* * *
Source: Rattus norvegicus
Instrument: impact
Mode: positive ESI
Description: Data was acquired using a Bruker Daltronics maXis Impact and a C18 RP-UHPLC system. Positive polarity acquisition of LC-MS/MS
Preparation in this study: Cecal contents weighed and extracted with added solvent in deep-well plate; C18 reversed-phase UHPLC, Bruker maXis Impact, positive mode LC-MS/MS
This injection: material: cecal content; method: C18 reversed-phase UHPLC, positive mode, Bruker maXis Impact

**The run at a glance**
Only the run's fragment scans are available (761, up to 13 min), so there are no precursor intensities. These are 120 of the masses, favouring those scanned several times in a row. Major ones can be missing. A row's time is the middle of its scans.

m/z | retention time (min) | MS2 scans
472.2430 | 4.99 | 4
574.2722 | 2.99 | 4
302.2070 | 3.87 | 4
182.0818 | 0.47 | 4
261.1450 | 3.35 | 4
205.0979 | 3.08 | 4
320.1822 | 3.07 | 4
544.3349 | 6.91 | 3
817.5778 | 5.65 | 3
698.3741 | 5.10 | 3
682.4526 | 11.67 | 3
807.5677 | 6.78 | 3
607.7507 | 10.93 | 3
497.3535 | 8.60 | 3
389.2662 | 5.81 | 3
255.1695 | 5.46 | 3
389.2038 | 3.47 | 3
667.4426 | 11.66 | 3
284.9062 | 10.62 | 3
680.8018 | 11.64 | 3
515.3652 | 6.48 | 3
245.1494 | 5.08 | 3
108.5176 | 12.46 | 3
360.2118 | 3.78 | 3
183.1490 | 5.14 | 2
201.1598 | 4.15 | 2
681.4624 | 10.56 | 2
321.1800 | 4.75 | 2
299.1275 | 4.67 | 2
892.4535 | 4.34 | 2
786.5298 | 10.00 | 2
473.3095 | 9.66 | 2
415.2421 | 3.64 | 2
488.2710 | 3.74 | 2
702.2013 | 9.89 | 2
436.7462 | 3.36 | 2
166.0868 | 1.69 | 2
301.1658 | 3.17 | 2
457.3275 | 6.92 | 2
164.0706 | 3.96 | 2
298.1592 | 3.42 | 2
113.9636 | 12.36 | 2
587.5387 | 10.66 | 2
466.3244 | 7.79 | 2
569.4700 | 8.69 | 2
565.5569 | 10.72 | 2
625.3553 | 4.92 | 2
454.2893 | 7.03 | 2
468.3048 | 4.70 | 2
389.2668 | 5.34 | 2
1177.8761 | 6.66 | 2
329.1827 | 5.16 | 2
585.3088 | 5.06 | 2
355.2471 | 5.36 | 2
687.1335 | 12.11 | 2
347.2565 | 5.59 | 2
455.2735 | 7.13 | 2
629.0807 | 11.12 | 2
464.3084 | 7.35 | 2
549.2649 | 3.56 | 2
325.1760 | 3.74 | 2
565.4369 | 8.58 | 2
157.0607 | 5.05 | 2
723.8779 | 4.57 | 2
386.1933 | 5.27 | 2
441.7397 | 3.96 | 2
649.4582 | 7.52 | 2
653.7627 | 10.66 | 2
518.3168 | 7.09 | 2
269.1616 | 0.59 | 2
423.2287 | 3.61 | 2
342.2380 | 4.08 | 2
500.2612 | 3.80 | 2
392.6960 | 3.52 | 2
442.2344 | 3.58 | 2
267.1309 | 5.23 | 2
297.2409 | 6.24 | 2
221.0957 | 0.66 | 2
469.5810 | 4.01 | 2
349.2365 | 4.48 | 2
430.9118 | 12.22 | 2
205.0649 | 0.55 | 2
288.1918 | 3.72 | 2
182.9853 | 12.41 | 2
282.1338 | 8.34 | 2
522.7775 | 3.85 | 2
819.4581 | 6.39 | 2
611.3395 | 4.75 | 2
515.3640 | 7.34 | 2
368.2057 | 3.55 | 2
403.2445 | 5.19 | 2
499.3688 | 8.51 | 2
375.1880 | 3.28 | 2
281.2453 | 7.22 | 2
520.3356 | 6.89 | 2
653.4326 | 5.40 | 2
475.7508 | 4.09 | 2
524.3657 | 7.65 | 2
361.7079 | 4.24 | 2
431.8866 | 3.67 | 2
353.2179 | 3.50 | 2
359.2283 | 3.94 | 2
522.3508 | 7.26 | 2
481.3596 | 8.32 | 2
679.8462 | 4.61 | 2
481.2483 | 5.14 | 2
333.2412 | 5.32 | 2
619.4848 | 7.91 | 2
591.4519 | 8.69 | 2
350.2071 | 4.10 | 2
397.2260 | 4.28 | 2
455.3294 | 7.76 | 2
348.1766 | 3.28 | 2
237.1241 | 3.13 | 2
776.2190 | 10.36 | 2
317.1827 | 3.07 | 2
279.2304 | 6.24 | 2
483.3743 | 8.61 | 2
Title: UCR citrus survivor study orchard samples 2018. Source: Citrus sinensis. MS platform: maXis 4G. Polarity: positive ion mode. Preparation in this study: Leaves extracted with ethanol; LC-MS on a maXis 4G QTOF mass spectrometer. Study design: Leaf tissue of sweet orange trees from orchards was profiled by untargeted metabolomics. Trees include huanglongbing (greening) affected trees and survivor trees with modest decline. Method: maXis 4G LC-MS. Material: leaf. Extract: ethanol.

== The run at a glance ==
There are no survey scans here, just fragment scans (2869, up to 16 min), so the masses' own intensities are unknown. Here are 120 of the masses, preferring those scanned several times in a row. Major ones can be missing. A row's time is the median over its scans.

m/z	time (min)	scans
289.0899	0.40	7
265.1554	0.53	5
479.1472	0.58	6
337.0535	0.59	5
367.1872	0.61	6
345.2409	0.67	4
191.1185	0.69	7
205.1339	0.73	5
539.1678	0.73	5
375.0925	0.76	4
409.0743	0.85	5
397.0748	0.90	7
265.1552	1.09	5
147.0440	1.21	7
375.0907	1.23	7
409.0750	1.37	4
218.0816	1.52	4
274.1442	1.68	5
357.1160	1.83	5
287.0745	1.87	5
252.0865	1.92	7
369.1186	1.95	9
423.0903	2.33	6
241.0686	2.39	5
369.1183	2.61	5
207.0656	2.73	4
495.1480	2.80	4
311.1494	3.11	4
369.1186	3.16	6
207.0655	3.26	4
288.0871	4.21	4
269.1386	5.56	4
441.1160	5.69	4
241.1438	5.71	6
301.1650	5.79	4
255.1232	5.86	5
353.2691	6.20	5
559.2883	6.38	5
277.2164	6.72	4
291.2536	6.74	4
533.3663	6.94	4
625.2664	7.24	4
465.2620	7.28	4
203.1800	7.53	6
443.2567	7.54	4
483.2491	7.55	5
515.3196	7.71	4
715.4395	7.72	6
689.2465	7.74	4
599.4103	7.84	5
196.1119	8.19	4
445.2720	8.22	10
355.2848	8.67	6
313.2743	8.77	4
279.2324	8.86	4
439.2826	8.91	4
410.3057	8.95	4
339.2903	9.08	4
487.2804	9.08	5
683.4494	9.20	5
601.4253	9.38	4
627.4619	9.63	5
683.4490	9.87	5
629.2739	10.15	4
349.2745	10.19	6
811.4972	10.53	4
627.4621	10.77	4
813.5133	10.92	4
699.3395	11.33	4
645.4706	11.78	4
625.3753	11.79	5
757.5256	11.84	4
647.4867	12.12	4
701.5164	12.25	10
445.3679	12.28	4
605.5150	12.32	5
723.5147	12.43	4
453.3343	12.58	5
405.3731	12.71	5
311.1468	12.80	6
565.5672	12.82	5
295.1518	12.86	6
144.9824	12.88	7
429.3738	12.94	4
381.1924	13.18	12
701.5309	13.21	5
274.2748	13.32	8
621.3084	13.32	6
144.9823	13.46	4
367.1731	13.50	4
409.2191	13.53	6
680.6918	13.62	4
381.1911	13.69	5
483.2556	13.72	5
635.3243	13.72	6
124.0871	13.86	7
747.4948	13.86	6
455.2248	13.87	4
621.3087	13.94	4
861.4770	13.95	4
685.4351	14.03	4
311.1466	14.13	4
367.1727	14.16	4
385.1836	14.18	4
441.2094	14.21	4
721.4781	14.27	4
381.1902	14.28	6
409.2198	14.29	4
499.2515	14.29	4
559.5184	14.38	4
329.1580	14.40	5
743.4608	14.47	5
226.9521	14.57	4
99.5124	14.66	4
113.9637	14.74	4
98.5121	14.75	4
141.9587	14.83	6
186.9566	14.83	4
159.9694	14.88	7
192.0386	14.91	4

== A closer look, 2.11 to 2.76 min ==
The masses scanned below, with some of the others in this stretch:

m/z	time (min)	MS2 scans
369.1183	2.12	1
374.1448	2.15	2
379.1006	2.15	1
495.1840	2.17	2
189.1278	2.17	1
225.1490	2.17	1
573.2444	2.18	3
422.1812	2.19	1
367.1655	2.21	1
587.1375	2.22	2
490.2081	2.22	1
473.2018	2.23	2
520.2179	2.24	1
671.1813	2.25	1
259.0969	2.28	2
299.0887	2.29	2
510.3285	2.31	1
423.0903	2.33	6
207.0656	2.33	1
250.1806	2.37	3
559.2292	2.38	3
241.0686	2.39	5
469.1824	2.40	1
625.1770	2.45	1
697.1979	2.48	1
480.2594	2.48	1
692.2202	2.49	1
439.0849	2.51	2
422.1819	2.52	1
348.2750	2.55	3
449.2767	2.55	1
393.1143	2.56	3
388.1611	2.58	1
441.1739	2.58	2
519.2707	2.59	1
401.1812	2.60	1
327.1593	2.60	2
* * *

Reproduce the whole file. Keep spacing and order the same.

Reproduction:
Source: Rattus norvegicus
Instrument: impact
Mode: positive ESI
Description: Data was acquired using a Bruker Daltronics maXis Impact and a C18 RP-UHPLC system. Positive polarity acquisition of LC-MS/MS
Preparation in this study: Cecal contents weighed and extracted with added solvent in deep-well plate; C18 reversed-phase UHPLC, Bruker maXis Impact, positive mode LC-MS/MS
This injection: material: cecal content; method: C18 reversed-phase UHPLC, positive mode, Bruker maXis Impact

**The run at a glance**
Only the run's fragment scans are available (761, up to 13 min), so there are no precursor intensities. These are 120 of the masses, favouring those scanned several times in a row. Major ones can be missing. A row's time is the middle of its scans.

m/z | retention time (min) | MS2 scans
472.2430 | 4.99 | 4
574.2722 | 2.99 | 4
302.2070 | 3.87 | 4
182.0818 | 0.47 | 4
261.1450 | 3.35 | 4
205.0979 | 3.08 | 4
320.1822 | 3.07 | 4
544.3349 | 6.91 | 3
817.5778 | 5.65 | 3
698.3741 | 5.10 | 3
682.4526 | 11.67 | 3
807.5677 | 6.78 | 3
607.7507 | 10.93 | 3
497.3535 | 8.60 | 3
389.2662 | 5.81 | 3
255.1695 | 5.46 | 3
389.2038 | 3.47 | 3
667.4426 | 11.66 | 3
284.9062 | 10.62 | 3
680.8018 | 11.64 | 3
515.3652 | 6.48 | 3
245.1494 | 5.08 | 3
108.5176 | 12.46 | 3
360.2118 | 3.78 | 3
183.1490 | 5.14 | 2
201.1598 | 4.15 | 2
681.4624 | 10.56 | 2
321.1800 | 4.75 | 2
299.1275 | 4.67 | 2
892.4535 | 4.34 | 2
786.5298 | 10.00 | 2
473.3095 | 9.66 | 2
415.2421 | 3.64 | 2
488.2710 | 3.74 | 2
702.2013 | 9.89 | 2
436.7462 | 3.36 | 2
166.0868 | 1.69 | 2
301.1658 | 3.17 | 2
457.3275 | 6.92 | 2
164.0706 | 3.96 | 2
298.1592 | 3.42 | 2
113.9636 | 12.36 | 2
587.5387 | 10.66 | 2
466.3244 | 7.79 | 2
569.4700 | 8.69 | 2
565.5569 | 10.72 | 2
625.3553 | 4.92 | 2
454.2893 | 7.03 | 2
468.3048 | 4.70 | 2
389.2668 | 5.34 | 2
1177.8761 | 6.66 | 2
329.1827 | 5.16 | 2
585.3088 | 5.06 | 2
355.2471 | 5.36 | 2
687.1335 | 12.11 | 2
347.2565 | 5.59 | 2
455.2735 | 7.13 | 2
629.0807 | 11.12 | 2
464.3084 | 7.35 | 2
549.2649 | 3.56 | 2
325.1760 | 3.74 | 2
565.4369 | 8.58 | 2
157.0607 | 5.05 | 2
723.8779 | 4.57 | 2
386.1933 | 5.27 | 2
441.7397 | 3.96 | 2
649.4582 | 7.52 | 2
653.7627 | 10.66 | 2
518.3168 | 7.09 | 2
269.1616 | 0.59 | 2
423.2287 | 3.61 | 2
342.2380 | 4.08 | 2
500.2612 | 3.80 | 2
392.6960 | 3.52 | 2
442.2344 | 3.58 | 2
267.1309 | 5.23 | 2
297.2409 | 6.24 | 2
221.0957 | 0.66 | 2
469.5810 | 4.01 | 2
349.2365 | 4.48 | 2
430.9118 | 12.22 | 2
205.0649 | 0.55 | 2
288.1918 | 3.72 | 2
182.9853 | 12.41 | 2
282.1338 | 8.34 | 2
522.7775 | 3.85 | 2
819.4581 | 6.39 | 2
611.3395 | 4.75 | 2
515.3640 | 7.34 | 2
368.2057 | 3.55 | 2
403.2445 | 5.19 | 2
499.3688 | 8.51 | 2
375.1880 | 3.28 | 2
281.2453 | 7.22 | 2
520.3356 | 6.89 | 2
653.4326 | 5.40 | 2
475.7508 | 4.09 | 2
524.3657 | 7.65 | 2
361.7079 | 4.24 | 2
431.8866 | 3.67 | 2
353.2179 | 3.50 | 2
359.2283 | 3.94 | 2
522.3508 | 7.26 | 2
481.3596 | 8.32 | 2
679.8462 | 4.61 | 2
481.2483 | 5.14 | 2
333.2412 | 5.32 | 2
619.4848 | 7.91 | 2
591.4519 | 8.69 | 2
350.2071 | 4.10 | 2
397.2260 | 4.28 | 2
455.3294 | 7.76 | 2
348.1766 | 3.28 | 2
237.1241 | 3.13 | 2
776.2190 | 10.36 | 2
317.1827 | 3.07 | 2
279.2304 | 6.24 | 2
483.3743 | 8.61 | 2
Title: UCR citrus survivor study orchard samples 2018. Source: Citrus sinensis. MS platform: maXis 4G. Polarity: positive ion mode. Preparation in this study: Leaves extracted with ethanol; LC-MS on a maXis 4G QTOF mass spectrometer. Study design: Leaf tissue of sweet orange trees from orchards was profiled by untargeted metabolomics. Trees include huanglongbing (greening) affected trees and survivor trees with modest decline. Method: maXis 4G LC-MS. Material: leaf. Extract: ethanol.

== The run at a glance ==
There are no survey scans here, just fragment scans (2869, up to 16 min), so the masses' own intensities are unknown. Here are 120 of the masses, preferring those scanned several times in a row. Major ones can be missing. A row's time is the median over its scans.

m/z	time (min)	scans
289.0899	0.40	7
265.1554	0.53	5
479.1472	0.58	6
337.0535	0.59	5
367.1872	0.61	6
345.2409	0.67	4
191.1185	0.69	7
205.1339	0.73	5
539.1678	0.73	5
375.0925	0.76	4
409.0743	0.85	5
397.0748	0.90	7
265.1552	1.09	5
147.0440	1.21	7
375.0907	1.23	7
409.0750	1.37	4
218.0816	1.52	4
274.1442	1.68	5
357.1160	1.83	5
287.0745	1.87	5
252.0865	1.92	7
369.1186	1.95	9
423.0903	2.33	6
241.0686	2.39	5
369.1183	2.61	5
207.0656	2.73	4
495.1480	2.80	4
311.1494	3.11	4
369.1186	3.16	6
207.0655	3.26	4
288.0871	4.21	4
269.1386	5.56	4
441.1160	5.69	4
241.1438	5.71	6
301.1650	5.79	4
255.1232	5.86	5
353.2691	6.20	5
559.2883	6.38	5
277.2164	6.72	4
291.2536	6.74	4
533.3663	6.94	4
625.2664	7.24	4
465.2620	7.28	4
203.1800	7.53	6
443.2567	7.54	4
483.2491	7.55	5
515.3196	7.71	4
715.4395	7.72	6
689.2465	7.74	4
599.4103	7.84	5
196.1119	8.19	4
445.2720	8.22	10
355.2848	8.67	6
313.2743	8.77	4
279.2324	8.86	4
439.2826	8.91	4
410.3057	8.95	4
339.2903	9.08	4
487.2804	9.08	5
683.4494	9.20	5
601.4253	9.38	4
627.4619	9.63	5
683.4490	9.87	5
629.2739	10.15	4
349.2745	10.19	6
811.4972	10.53	4
627.4621	10.77	4
813.5133	10.92	4
699.3395	11.33	4
645.4706	11.78	4
625.3753	11.79	5
757.5256	11.84	4
647.4867	12.12	4
701.5164	12.25	10
445.3679	12.28	4
605.5150	12.32	5
723.5147	12.43	4
453.3343	12.58	5
405.3731	12.71	5
311.1468	12.80	6
565.5672	12.82	5
295.1518	12.86	6
144.9824	12.88	7
429.3738	12.94	4
381.1924	13.18	12
701.5309	13.21	5
274.2748	13.32	8
621.3084	13.32	6
144.9823	13.46	4
367.1731	13.50	4
409.2191	13.53	6
680.6918	13.62	4
381.1911	13.69	5
483.2556	13.72	5
635.3243	13.72	6
124.0871	13.86	7
747.4948	13.86	6
455.2248	13.87	4
621.3087	13.94	4
861.4770	13.95	4
685.4351	14.03	4
311.1466	14.13	4
367.1727	14.16	4
385.1836	14.18	4
441.2094	14.21	4
721.4781	14.27	4
381.1902	14.28	6
409.2198	14.29	4
499.2515	14.29	4
559.5184	14.38	4
329.1580	14.40	5
743.4608	14.47	5
226.9521	14.57	4
99.5124	14.66	4
113.9637	14.74	4
98.5121	14.75	4
141.9587	14.83	6
186.9566	14.83	4
159.9694	14.88	7
192.0386	14.91	4

== A closer look, 2.11 to 2.76 min ==
The masses scanned below, with some of the others in this stretch:

m/z	time (min)	MS2 scans
369.1183	2.12	1
374.1448	2.15	2
379.1006	2.15	1
495.1840	2.17	2
189.1278	2.17	1
225.1490	2.17	1
573.2444	2.18	3
422.1812	2.19	1
367.1655	2.21	1
587.1375	2.22	2
490.2081	2.22	1
473.2018	2.23	2
520.2179	2.24	1
671.1813	2.25	1
259.0969	2.28	2
299.0887	2.29	2
510.3285	2.31	1
423.0903	2.33	6
207.0656	2.33	1
250.1806	2.37	3
559.2292	2.38	3
241.0686	2.39	5
469.1824	2.40	1
625.1770	2.45	1
697.1979	2.48	1
480.2594	2.48	1
692.2202	2.49	1
439.0849	2.51	2
422.1819	2.52	1
348.2750	2.55	3
449.2767	2.55	1
393.1143	2.56	3
388.1611	2.58	1
441.1739	2.58	2
519.2707	2.59	1
401.1812	2.60	1
327.1593	2.60	2